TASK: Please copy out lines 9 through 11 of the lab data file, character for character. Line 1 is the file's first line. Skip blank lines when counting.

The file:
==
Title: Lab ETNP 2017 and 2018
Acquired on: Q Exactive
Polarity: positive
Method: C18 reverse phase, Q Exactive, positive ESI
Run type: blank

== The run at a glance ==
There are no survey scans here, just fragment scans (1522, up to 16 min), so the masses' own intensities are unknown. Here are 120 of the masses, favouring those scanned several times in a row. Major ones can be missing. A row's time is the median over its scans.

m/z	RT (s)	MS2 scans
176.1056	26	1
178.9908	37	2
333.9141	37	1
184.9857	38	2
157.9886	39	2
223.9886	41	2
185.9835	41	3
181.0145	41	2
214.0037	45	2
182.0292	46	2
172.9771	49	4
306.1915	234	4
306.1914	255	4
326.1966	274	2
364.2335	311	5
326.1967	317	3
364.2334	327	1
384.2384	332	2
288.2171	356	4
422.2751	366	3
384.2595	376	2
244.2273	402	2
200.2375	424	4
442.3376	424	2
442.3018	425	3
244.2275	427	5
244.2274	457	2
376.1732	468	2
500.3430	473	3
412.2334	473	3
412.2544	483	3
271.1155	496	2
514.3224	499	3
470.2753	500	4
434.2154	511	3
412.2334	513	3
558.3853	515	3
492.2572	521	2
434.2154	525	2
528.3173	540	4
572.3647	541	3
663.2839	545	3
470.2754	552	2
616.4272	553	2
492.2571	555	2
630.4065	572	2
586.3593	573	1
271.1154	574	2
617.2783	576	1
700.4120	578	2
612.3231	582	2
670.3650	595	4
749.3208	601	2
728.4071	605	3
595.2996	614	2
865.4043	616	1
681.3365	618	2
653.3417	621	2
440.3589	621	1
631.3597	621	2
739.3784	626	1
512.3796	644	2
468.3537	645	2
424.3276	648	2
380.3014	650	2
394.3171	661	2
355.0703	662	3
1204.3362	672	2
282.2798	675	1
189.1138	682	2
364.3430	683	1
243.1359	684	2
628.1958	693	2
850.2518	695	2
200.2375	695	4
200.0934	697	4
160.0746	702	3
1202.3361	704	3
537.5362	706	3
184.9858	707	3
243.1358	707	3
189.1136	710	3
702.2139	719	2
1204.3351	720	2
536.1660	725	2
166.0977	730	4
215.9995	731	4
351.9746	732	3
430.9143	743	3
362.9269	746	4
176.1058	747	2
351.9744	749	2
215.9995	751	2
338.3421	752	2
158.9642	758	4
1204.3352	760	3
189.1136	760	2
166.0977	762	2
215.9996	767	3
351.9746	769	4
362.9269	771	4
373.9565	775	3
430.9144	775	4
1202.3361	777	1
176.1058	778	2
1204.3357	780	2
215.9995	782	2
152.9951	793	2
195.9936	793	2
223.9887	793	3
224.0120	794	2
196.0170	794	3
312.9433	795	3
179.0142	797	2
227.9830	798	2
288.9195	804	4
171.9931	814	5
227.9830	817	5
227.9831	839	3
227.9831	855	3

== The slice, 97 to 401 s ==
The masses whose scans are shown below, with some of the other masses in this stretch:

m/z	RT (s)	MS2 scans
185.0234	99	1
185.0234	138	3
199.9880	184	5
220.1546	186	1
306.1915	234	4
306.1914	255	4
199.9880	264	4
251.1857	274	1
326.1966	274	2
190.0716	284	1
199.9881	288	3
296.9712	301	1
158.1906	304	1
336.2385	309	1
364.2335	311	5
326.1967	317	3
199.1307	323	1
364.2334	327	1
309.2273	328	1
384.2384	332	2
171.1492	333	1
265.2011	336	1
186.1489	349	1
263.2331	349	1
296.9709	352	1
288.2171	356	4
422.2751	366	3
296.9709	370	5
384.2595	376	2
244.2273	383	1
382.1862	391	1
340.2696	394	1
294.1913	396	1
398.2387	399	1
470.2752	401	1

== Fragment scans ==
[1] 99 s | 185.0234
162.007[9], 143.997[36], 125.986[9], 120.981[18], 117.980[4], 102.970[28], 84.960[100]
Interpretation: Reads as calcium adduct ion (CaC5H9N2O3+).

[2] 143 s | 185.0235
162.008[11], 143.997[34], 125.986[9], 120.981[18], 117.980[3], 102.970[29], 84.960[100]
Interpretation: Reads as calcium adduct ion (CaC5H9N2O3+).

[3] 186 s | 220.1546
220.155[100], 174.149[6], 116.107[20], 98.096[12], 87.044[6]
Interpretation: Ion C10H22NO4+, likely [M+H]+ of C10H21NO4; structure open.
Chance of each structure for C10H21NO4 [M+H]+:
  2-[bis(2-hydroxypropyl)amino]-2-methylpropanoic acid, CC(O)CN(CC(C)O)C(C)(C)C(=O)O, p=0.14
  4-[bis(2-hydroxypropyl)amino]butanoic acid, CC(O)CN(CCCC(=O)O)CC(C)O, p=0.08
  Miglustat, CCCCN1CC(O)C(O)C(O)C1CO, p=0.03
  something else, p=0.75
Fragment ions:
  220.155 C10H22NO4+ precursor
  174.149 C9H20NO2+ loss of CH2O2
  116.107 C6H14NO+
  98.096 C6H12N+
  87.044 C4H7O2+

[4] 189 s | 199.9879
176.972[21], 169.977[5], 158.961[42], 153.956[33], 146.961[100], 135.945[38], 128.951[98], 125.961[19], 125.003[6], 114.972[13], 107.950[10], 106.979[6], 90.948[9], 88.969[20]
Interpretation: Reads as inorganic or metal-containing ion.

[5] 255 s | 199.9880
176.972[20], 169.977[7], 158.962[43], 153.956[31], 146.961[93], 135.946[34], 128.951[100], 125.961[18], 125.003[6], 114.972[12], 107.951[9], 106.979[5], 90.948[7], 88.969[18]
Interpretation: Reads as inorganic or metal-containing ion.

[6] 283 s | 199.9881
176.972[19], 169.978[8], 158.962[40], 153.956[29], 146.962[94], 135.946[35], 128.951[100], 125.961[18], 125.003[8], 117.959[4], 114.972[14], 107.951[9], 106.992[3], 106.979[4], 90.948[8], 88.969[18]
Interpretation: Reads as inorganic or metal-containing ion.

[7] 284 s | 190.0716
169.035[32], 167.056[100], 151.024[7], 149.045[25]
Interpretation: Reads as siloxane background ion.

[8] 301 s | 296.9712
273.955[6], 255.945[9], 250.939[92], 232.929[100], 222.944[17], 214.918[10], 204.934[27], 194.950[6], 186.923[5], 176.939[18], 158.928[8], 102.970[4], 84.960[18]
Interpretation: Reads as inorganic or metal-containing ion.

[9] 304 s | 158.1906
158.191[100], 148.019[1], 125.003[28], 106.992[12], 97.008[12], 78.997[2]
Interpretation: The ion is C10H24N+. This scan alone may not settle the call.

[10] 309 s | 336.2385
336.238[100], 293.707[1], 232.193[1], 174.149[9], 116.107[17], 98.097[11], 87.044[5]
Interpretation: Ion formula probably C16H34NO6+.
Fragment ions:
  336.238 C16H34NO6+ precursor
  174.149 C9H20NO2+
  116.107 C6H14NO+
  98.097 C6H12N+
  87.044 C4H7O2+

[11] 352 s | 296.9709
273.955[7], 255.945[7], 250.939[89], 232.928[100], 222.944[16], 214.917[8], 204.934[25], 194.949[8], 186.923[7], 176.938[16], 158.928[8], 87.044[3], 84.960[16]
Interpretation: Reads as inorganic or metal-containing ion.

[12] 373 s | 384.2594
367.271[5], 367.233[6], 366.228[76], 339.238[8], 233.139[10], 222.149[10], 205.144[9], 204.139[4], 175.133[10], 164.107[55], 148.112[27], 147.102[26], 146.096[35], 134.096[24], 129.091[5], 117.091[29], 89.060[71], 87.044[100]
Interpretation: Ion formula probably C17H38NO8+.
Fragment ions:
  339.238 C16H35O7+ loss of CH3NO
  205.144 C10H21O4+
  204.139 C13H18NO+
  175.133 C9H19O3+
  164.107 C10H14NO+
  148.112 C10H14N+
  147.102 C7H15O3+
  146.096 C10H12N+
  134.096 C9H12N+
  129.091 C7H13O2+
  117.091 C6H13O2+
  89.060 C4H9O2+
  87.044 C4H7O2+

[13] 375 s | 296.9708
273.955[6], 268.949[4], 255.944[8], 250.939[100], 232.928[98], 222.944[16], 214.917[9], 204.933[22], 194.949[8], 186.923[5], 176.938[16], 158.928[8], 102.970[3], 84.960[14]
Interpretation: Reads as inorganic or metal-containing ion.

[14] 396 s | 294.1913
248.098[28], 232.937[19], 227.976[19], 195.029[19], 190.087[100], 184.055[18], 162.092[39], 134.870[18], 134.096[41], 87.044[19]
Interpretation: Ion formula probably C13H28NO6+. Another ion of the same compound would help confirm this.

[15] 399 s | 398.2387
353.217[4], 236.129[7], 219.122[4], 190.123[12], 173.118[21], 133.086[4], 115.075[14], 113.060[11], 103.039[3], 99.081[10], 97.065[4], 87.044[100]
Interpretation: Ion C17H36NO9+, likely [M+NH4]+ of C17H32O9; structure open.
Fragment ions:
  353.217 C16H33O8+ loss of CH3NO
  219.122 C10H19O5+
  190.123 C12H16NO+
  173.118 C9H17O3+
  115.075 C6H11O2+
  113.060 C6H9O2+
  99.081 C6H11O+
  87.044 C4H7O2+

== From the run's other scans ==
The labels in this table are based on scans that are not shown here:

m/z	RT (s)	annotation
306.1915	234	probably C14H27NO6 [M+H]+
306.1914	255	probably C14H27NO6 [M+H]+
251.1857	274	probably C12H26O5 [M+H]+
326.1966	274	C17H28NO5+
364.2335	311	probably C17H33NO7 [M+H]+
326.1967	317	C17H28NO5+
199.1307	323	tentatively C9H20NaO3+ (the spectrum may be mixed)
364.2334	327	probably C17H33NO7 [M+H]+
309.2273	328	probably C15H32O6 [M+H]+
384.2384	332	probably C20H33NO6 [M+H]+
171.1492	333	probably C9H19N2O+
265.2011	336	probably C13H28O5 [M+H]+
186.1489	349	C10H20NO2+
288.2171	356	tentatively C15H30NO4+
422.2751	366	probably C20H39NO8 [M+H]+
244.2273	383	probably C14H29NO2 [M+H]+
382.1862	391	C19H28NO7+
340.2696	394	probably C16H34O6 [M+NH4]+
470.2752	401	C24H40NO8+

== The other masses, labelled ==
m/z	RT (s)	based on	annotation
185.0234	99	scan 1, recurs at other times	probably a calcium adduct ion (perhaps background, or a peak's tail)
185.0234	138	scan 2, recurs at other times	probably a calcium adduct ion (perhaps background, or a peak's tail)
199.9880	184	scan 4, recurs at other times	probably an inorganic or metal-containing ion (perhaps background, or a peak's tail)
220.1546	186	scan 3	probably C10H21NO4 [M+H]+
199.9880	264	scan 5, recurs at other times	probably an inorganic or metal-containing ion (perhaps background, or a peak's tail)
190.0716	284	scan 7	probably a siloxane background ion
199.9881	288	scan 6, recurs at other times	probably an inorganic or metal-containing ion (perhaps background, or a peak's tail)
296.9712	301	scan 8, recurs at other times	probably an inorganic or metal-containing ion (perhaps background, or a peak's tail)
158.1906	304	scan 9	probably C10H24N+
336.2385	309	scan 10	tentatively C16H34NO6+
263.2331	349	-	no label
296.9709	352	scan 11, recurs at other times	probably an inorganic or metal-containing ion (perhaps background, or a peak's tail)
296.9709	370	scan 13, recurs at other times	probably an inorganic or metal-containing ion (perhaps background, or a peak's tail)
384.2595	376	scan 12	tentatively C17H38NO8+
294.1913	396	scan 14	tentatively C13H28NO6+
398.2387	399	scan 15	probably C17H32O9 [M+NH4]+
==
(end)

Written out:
176.1056	26	1
178.9908	37	2
333.9141	37	1